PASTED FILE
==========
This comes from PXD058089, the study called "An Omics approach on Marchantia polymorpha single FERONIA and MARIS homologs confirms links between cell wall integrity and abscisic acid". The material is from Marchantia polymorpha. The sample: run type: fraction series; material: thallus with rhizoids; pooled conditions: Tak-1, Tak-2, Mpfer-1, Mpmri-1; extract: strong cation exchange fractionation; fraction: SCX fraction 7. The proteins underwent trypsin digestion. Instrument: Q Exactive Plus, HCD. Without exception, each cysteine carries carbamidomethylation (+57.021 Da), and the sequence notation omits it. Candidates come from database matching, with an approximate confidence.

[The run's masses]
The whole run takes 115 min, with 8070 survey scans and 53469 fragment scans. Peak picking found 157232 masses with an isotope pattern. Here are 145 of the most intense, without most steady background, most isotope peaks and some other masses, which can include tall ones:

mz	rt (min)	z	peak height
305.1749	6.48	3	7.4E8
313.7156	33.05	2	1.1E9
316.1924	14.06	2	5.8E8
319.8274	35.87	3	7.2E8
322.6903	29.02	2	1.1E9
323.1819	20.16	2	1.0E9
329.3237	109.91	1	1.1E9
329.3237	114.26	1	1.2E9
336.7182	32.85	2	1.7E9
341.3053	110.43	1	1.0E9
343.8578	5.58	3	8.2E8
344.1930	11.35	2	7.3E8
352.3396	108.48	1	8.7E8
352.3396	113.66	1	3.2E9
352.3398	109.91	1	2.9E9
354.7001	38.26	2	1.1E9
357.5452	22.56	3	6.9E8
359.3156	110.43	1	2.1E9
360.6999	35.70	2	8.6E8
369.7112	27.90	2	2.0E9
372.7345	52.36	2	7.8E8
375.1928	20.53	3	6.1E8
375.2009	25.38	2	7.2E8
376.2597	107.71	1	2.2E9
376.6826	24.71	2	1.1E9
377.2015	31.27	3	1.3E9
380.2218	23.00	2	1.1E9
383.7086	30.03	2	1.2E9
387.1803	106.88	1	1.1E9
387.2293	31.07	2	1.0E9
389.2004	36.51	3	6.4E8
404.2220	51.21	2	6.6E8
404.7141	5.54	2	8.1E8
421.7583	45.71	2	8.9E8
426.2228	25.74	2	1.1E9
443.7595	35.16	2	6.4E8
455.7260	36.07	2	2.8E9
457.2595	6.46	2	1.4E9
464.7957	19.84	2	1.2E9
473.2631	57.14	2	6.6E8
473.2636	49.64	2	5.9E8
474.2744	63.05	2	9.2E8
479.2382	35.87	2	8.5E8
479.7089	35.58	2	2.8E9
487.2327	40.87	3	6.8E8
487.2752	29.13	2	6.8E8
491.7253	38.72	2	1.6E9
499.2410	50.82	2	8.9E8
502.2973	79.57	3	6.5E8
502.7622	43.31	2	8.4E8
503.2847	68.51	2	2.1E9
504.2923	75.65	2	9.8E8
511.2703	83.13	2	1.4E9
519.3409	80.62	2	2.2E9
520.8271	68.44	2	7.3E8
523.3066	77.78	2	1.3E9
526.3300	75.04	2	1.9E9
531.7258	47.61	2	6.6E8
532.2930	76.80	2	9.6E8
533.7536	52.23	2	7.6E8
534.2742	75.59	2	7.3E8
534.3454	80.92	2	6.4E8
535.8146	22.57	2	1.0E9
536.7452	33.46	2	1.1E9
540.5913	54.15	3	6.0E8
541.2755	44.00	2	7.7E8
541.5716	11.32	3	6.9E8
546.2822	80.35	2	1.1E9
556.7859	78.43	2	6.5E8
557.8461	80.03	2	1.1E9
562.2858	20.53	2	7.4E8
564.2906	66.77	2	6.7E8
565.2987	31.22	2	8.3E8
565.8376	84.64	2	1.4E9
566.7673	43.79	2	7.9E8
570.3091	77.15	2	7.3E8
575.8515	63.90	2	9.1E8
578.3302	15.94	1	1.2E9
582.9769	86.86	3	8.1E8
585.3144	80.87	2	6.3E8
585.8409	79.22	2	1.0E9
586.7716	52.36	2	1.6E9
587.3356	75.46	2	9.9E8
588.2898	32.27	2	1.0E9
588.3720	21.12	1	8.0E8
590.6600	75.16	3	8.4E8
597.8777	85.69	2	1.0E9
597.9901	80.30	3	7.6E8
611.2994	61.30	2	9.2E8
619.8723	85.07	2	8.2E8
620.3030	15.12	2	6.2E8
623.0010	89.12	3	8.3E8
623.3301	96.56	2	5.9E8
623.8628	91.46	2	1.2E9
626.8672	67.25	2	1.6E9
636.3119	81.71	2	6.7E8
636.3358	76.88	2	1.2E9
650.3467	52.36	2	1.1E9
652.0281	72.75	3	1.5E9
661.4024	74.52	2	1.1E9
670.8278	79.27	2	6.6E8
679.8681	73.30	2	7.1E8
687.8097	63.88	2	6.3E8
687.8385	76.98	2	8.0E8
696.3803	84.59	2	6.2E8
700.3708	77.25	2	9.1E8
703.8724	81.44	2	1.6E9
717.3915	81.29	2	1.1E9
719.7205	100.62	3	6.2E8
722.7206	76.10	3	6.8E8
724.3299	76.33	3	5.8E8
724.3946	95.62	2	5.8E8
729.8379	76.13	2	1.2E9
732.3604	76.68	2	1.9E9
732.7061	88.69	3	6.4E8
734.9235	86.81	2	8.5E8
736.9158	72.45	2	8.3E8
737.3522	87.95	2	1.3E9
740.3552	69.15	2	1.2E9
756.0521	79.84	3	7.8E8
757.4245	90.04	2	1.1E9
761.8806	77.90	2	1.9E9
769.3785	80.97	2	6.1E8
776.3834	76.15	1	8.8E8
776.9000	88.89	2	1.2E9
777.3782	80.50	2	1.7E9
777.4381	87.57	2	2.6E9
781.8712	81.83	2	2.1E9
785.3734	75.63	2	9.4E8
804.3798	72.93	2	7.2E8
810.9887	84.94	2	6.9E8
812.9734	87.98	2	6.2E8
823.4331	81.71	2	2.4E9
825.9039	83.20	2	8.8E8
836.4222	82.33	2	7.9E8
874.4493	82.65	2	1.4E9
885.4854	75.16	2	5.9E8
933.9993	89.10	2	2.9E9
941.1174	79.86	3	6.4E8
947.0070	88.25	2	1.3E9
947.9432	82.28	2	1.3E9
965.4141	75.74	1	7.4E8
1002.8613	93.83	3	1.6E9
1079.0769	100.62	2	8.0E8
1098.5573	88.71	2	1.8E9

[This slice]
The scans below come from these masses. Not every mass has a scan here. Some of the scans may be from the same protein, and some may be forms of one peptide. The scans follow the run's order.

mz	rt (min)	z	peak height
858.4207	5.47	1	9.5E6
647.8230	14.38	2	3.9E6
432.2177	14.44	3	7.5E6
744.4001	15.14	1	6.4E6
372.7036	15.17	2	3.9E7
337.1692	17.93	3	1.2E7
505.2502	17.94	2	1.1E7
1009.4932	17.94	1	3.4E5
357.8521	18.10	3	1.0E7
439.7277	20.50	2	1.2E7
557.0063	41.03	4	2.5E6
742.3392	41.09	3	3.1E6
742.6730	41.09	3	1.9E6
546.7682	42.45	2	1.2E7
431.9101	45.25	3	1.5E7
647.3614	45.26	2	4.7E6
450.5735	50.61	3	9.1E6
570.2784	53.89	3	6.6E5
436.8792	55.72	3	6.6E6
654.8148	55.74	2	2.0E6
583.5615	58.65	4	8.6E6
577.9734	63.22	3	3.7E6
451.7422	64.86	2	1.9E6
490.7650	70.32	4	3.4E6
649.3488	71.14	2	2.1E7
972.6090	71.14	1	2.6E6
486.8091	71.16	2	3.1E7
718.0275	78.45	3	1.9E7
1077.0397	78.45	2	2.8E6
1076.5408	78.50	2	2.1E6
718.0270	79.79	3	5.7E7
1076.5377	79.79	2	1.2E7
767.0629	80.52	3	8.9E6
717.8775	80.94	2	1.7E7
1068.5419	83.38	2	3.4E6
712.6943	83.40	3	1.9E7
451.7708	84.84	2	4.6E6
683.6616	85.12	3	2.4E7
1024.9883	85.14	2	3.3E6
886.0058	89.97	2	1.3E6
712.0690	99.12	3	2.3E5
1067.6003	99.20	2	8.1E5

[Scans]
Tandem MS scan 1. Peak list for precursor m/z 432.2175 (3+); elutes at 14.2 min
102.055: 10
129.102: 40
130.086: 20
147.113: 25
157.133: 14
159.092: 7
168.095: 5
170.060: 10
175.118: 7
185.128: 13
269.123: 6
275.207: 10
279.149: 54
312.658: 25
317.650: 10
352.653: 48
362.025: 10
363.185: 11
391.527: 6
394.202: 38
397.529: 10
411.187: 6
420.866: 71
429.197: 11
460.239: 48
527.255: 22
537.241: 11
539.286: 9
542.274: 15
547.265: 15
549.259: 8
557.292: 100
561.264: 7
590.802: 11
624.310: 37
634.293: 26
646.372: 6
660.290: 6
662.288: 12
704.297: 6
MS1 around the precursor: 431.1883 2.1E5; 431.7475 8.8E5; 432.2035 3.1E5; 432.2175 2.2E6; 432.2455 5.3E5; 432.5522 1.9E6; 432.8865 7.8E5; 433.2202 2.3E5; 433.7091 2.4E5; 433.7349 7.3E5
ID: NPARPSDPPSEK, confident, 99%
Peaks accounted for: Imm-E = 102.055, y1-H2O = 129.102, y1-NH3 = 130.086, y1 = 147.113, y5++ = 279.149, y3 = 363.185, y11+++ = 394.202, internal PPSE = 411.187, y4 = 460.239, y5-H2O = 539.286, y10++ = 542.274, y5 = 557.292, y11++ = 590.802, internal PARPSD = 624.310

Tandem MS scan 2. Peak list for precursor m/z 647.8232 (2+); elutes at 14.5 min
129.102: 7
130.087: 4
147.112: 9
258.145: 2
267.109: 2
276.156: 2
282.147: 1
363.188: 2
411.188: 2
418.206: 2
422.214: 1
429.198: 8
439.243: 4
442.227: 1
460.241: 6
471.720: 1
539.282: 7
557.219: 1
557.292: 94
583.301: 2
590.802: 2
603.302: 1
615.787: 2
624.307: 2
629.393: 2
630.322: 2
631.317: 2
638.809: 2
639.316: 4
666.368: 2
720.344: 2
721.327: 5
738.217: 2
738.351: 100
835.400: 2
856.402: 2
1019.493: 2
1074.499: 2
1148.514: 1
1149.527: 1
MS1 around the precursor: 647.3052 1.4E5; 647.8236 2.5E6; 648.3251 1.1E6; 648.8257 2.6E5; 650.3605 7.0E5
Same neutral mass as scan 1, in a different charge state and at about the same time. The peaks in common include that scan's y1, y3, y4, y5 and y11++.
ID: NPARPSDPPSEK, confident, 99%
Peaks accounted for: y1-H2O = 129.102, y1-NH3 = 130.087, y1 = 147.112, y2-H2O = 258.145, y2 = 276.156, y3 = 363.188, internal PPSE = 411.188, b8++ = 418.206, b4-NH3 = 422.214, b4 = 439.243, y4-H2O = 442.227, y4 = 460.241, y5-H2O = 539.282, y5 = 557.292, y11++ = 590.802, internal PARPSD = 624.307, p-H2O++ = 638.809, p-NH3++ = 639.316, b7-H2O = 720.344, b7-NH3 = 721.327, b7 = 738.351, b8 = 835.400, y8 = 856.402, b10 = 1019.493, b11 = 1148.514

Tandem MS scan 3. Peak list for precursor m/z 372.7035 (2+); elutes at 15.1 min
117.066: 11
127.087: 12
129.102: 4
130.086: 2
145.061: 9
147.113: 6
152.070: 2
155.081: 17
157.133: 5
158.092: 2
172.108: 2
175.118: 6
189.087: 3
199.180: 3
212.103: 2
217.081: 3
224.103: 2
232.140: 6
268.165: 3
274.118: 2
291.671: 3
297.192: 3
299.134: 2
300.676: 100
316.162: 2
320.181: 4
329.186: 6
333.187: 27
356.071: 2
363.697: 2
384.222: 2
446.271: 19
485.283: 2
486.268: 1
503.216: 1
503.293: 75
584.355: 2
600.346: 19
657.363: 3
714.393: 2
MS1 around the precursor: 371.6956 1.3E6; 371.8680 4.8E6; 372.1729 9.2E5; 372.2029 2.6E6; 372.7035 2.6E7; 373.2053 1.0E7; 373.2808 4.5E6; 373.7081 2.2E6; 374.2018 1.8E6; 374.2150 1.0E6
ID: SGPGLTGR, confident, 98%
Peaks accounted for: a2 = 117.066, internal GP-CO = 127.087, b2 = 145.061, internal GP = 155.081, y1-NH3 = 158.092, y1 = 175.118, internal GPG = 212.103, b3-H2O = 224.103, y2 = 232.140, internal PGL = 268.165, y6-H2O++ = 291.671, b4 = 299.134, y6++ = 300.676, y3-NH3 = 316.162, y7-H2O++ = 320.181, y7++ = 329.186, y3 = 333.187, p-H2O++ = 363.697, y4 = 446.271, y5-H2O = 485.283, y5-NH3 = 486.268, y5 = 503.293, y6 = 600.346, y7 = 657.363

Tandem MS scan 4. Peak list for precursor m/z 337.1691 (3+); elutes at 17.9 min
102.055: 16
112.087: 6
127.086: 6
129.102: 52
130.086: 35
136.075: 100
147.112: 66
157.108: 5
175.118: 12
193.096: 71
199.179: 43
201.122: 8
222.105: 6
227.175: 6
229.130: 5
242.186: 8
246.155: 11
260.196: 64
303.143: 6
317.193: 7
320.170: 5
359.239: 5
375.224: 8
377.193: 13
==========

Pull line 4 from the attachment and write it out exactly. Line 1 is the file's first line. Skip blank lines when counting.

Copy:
mz	rt (min)	z	peak height